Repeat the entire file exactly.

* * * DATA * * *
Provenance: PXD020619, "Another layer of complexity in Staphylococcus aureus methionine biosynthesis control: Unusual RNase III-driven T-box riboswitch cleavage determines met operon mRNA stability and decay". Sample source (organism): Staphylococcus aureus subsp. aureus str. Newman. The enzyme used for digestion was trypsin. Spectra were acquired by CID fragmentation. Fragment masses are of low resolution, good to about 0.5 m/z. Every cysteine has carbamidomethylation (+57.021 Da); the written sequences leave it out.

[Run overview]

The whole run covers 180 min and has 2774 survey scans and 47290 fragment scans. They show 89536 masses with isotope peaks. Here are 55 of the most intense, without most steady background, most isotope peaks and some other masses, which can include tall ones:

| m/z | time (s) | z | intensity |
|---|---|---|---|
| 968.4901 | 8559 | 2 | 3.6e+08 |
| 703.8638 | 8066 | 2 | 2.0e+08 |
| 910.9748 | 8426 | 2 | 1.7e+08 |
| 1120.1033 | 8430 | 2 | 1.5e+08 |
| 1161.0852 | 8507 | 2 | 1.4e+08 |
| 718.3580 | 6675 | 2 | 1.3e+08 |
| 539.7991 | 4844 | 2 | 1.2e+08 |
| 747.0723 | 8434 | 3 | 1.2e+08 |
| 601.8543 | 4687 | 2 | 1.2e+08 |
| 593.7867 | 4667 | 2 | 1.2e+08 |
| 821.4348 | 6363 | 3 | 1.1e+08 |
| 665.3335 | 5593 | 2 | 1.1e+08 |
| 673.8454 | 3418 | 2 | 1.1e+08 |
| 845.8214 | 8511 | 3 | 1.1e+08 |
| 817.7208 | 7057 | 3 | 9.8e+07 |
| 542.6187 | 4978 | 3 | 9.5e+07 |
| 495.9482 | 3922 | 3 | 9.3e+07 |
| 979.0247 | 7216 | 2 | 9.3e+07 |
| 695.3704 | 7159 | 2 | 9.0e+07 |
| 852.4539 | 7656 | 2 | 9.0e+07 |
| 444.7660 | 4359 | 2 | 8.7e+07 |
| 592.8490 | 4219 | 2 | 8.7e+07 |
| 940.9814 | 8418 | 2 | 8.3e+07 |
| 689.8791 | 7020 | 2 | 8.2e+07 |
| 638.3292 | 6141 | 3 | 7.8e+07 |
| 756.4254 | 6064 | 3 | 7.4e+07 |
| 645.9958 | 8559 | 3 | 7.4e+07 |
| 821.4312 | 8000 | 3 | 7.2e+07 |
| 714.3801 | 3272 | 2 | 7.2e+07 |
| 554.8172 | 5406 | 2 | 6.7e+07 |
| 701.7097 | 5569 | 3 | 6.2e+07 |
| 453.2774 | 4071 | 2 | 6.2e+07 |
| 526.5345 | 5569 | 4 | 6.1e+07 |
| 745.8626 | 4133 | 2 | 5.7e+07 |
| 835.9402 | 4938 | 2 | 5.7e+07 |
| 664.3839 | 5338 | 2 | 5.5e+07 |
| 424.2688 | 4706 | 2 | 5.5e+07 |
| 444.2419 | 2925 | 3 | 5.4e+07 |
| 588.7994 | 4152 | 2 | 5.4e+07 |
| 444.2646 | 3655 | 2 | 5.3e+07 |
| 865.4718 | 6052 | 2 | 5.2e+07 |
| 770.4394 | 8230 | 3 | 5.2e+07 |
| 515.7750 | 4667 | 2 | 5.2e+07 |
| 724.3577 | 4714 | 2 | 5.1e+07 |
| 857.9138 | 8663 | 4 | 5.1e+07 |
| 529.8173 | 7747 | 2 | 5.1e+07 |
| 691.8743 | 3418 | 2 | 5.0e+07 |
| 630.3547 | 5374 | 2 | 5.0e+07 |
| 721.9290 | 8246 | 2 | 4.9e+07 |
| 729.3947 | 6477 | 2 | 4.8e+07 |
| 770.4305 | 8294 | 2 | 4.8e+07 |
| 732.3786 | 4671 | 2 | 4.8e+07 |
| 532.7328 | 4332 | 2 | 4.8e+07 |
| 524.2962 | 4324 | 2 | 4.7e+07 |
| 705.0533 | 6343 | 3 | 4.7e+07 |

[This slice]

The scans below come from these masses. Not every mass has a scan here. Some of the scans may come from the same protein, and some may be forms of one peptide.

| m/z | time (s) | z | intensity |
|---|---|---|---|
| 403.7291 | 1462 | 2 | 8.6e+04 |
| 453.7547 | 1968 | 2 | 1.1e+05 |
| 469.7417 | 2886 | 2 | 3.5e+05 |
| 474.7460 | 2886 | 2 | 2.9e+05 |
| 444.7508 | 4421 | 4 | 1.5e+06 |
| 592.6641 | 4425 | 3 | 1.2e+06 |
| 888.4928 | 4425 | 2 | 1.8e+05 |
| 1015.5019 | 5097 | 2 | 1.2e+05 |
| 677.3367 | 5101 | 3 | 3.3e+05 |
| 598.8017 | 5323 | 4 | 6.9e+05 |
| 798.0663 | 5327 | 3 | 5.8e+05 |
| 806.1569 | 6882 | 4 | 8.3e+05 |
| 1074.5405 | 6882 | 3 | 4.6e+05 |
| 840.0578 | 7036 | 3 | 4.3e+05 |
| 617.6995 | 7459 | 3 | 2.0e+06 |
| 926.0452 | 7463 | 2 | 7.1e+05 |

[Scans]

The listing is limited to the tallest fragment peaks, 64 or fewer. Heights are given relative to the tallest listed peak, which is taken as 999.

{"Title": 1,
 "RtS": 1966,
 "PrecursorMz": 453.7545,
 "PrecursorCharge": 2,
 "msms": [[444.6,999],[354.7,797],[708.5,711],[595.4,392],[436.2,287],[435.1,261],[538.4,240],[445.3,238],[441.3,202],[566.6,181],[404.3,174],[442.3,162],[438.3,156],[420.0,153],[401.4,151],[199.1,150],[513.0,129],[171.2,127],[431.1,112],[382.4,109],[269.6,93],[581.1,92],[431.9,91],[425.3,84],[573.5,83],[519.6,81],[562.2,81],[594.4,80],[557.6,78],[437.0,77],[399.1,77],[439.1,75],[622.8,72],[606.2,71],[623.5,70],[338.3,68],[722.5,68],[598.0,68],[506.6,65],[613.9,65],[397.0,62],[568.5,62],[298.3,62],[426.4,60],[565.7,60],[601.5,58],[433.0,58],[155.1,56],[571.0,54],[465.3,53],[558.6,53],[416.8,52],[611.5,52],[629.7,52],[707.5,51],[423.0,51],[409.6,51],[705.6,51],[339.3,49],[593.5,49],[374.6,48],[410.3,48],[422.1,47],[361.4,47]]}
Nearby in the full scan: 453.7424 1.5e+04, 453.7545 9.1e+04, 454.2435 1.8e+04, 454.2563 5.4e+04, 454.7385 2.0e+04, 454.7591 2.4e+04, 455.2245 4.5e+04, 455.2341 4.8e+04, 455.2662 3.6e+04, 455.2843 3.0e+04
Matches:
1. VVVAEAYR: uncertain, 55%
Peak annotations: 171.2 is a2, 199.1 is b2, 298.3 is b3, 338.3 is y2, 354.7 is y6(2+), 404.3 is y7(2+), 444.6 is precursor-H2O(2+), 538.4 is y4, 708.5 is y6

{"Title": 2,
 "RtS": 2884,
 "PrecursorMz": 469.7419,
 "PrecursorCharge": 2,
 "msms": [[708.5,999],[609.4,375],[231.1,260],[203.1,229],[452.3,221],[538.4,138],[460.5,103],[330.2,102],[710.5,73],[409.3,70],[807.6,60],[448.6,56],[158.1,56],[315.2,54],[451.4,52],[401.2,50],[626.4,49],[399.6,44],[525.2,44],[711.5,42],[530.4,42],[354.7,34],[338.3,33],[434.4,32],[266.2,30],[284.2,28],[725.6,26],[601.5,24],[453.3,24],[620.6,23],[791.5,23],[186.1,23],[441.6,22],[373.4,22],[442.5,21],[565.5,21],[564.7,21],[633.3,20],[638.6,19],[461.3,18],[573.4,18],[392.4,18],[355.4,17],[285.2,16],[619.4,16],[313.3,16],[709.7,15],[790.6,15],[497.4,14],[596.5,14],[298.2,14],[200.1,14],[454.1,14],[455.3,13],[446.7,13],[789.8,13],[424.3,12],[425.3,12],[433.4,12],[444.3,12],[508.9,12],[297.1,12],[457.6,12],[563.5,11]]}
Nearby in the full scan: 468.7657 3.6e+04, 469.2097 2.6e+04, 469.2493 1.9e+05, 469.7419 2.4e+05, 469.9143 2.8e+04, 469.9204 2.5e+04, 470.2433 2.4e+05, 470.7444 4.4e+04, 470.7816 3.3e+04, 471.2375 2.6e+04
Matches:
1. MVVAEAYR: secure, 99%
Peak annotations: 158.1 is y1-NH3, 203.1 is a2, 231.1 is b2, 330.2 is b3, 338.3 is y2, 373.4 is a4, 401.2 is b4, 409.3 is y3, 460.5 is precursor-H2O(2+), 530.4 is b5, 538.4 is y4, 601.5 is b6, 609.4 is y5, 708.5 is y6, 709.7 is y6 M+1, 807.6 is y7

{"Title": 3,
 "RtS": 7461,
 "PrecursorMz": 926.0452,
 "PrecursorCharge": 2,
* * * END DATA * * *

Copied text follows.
Provenance: PXD020619, "Another layer of complexity in Staphylococcus aureus methionine biosynthesis control: Unusual RNase III-driven T-box riboswitch cleavage determines met operon mRNA stability and decay". Sample source (organism): Staphylococcus aureus subsp. aureus str. Newman. The enzyme used for digestion was trypsin. Spectra were acquired by CID fragmentation. Fragment masses are of low resolution, good to about 0.5 m/z. Every cysteine has carbamidomethylation (+57.021 Da); the written sequences leave it out.

[Run overview]

The whole run covers 180 min and has 2774 survey scans and 47290 fragment scans. They show 89536 masses with isotope peaks. Here are 55 of the most intense, without most steady background, most isotope peaks and some other masses, which can include tall ones:

| m/z | time (s) | z | intensity |
|---|---|---|---|
| 968.4901 | 8559 | 2 | 3.6e+08 |
| 703.8638 | 8066 | 2 | 2.0e+08 |
| 910.9748 | 8426 | 2 | 1.7e+08 |
| 1120.1033 | 8430 | 2 | 1.5e+08 |
| 1161.0852 | 8507 | 2 | 1.4e+08 |
| 718.3580 | 6675 | 2 | 1.3e+08 |
| 539.7991 | 4844 | 2 | 1.2e+08 |
| 747.0723 | 8434 | 3 | 1.2e+08 |
| 601.8543 | 4687 | 2 | 1.2e+08 |
| 593.7867 | 4667 | 2 | 1.2e+08 |
| 821.4348 | 6363 | 3 | 1.1e+08 |
| 665.3335 | 5593 | 2 | 1.1e+08 |
| 673.8454 | 3418 | 2 | 1.1e+08 |
| 845.8214 | 8511 | 3 | 1.1e+08 |
| 817.7208 | 7057 | 3 | 9.8e+07 |
| 542.6187 | 4978 | 3 | 9.5e+07 |
| 495.9482 | 3922 | 3 | 9.3e+07 |
| 979.0247 | 7216 | 2 | 9.3e+07 |
| 695.3704 | 7159 | 2 | 9.0e+07 |
| 852.4539 | 7656 | 2 | 9.0e+07 |
| 444.7660 | 4359 | 2 | 8.7e+07 |
| 592.8490 | 4219 | 2 | 8.7e+07 |
| 940.9814 | 8418 | 2 | 8.3e+07 |
| 689.8791 | 7020 | 2 | 8.2e+07 |
| 638.3292 | 6141 | 3 | 7.8e+07 |
| 756.4254 | 6064 | 3 | 7.4e+07 |
| 645.9958 | 8559 | 3 | 7.4e+07 |
| 821.4312 | 8000 | 3 | 7.2e+07 |
| 714.3801 | 3272 | 2 | 7.2e+07 |
| 554.8172 | 5406 | 2 | 6.7e+07 |
| 701.7097 | 5569 | 3 | 6.2e+07 |
| 453.2774 | 4071 | 2 | 6.2e+07 |
| 526.5345 | 5569 | 4 | 6.1e+07 |
| 745.8626 | 4133 | 2 | 5.7e+07 |
| 835.9402 | 4938 | 2 | 5.7e+07 |
| 664.3839 | 5338 | 2 | 5.5e+07 |
| 424.2688 | 4706 | 2 | 5.5e+07 |
| 444.2419 | 2925 | 3 | 5.4e+07 |
| 588.7994 | 4152 | 2 | 5.4e+07 |
| 444.2646 | 3655 | 2 | 5.3e+07 |
| 865.4718 | 6052 | 2 | 5.2e+07 |
| 770.4394 | 8230 | 3 | 5.2e+07 |
| 515.7750 | 4667 | 2 | 5.2e+07 |
| 724.3577 | 4714 | 2 | 5.1e+07 |
| 857.9138 | 8663 | 4 | 5.1e+07 |
| 529.8173 | 7747 | 2 | 5.1e+07 |
| 691.8743 | 3418 | 2 | 5.0e+07 |
| 630.3547 | 5374 | 2 | 5.0e+07 |
| 721.9290 | 8246 | 2 | 4.9e+07 |
| 729.3947 | 6477 | 2 | 4.8e+07 |
| 770.4305 | 8294 | 2 | 4.8e+07 |
| 732.3786 | 4671 | 2 | 4.8e+07 |
| 532.7328 | 4332 | 2 | 4.8e+07 |
| 524.2962 | 4324 | 2 | 4.7e+07 |
| 705.0533 | 6343 | 3 | 4.7e+07 |

[This slice]

The scans below come from these masses. Not every mass has a scan here. Some of the scans may come from the same protein, and some may be forms of one peptide.

| m/z | time (s) | z | intensity |
|---|---|---|---|
| 403.7291 | 1462 | 2 | 8.6e+04 |
| 453.7547 | 1968 | 2 | 1.1e+05 |
| 469.7417 | 2886 | 2 | 3.5e+05 |
| 474.7460 | 2886 | 2 | 2.9e+05 |
| 444.7508 | 4421 | 4 | 1.5e+06 |
| 592.6641 | 4425 | 3 | 1.2e+06 |
| 888.4928 | 4425 | 2 | 1.8e+05 |
| 1015.5019 | 5097 | 2 | 1.2e+05 |
| 677.3367 | 5101 | 3 | 3.3e+05 |
| 598.8017 | 5323 | 4 | 6.9e+05 |
| 798.0663 | 5327 | 3 | 5.8e+05 |
| 806.1569 | 6882 | 4 | 8.3e+05 |
| 1074.5405 | 6882 | 3 | 4.6e+05 |
| 840.0578 | 7036 | 3 | 4.3e+05 |
| 617.6995 | 7459 | 3 | 2.0e+06 |
| 926.0452 | 7463 | 2 | 7.1e+05 |

[Scans]

The listing is limited to the tallest fragment peaks, 64 or fewer. Heights are given relative to the tallest listed peak, which is taken as 999.

{"Title": 1,
 "RtS": 1966,
 "PrecursorMz": 453.7545,
 "PrecursorCharge": 2,
 "msms": [[444.6,999],[354.7,797],[708.5,711],[595.4,392],[436.2,287],[435.1,261],[538.4,240],[445.3,238],[441.3,202],[566.6,181],[404.3,174],[442.3,162],[438.3,156],[420.0,153],[401.4,151],[199.1,150],[513.0,129],[171.2,127],[431.1,112],[382.4,109],[269.6,93],[581.1,92],[431.9,91],[425.3,84],[573.5,83],[519.6,81],[562.2,81],[594.4,80],[557.6,78],[437.0,77],[399.1,77],[439.1,75],[622.8,72],[606.2,71],[623.5,70],[338.3,68],[722.5,68],[598.0,68],[506.6,65],[613.9,65],[397.0,62],[568.5,62],[298.3,62],[426.4,60],[565.7,60],[601.5,58],[433.0,58],[155.1,56],[571.0,54],[465.3,53],[558.6,53],[416.8,52],[611.5,52],[629.7,52],[707.5,51],[423.0,51],[409.6,51],[705.6,51],[339.3,49],[593.5,49],[374.6,48],[410.3,48],[422.1,47],[361.4,47]]}
Nearby in the full scan: 453.7424 1.5e+04, 453.7545 9.1e+04, 454.2435 1.8e+04, 454.2563 5.4e+04, 454.7385 2.0e+04, 454.7591 2.4e+04, 455.2245 4.5e+04, 455.2341 4.8e+04, 455.2662 3.6e+04, 455.2843 3.0e+04
Matches:
1. VVVAEAYR: uncertain, 55%
Peak annotations: 171.2 is a2, 199.1 is b2, 298.3 is b3, 338.3 is y2, 354.7 is y6(2+), 404.3 is y7(2+), 444.6 is precursor-H2O(2+), 538.4 is y4, 708.5 is y6

{"Title": 2,
 "RtS": 2884,
 "PrecursorMz": 469.7419,
 "PrecursorCharge": 2,
 "msms": [[708.5,999],[609.4,375],[231.1,260],[203.1,229],[452.3,221],[538.4,138],[460.5,103],[330.2,102],[710.5,73],[409.3,70],[807.6,60],[448.6,56],[158.1,56],[315.2,54],[451.4,52],[401.2,50],[626.4,49],[399.6,44],[525.2,44],[711.5,42],[530.4,42],[354.7,34],[338.3,33],[434.4,32],[266.2,30],[284.2,28],[725.6,26],[601.5,24],[453.3,24],[620.6,23],[791.5,23],[186.1,23],[441.6,22],[373.4,22],[442.5,21],[565.5,21],[564.7,21],[633.3,20],[638.6,19],[461.3,18],[573.4,18],[392.4,18],[355.4,17],[285.2,16],[619.4,16],[313.3,16],[709.7,15],[790.6,15],[497.4,14],[596.5,14],[298.2,14],[200.1,14],[454.1,14],[455.3,13],[446.7,13],[789.8,13],[424.3,12],[425.3,12],[433.4,12],[444.3,12],[508.9,12],[297.1,12],[457.6,12],[563.5,11]]}
Nearby in the full scan: 468.7657 3.6e+04, 469.2097 2.6e+04, 469.2493 1.9e+05, 469.7419 2.4e+05, 469.9143 2.8e+04, 469.9204 2.5e+04, 470.2433 2.4e+05, 470.7444 4.4e+04, 470.7816 3.3e+04, 471.2375 2.6e+04
Matches:
1. MVVAEAYR: secure, 99%
Peak annotations: 158.1 is y1-NH3, 203.1 is a2, 231.1 is b2, 330.2 is b3, 338.3 is y2, 373.4 is a4, 401.2 is b4, 409.3 is y3, 460.5 is precursor-H2O(2+), 530.4 is b5, 538.4 is y4, 601.5 is b6, 609.4 is y5, 708.5 is y6, 709.7 is y6 M+1, 807.6 is y7

{"Title": 3,
 "RtS": 7461,
 "PrecursorMz": 926.0452,
 "PrecursorCharge": 2,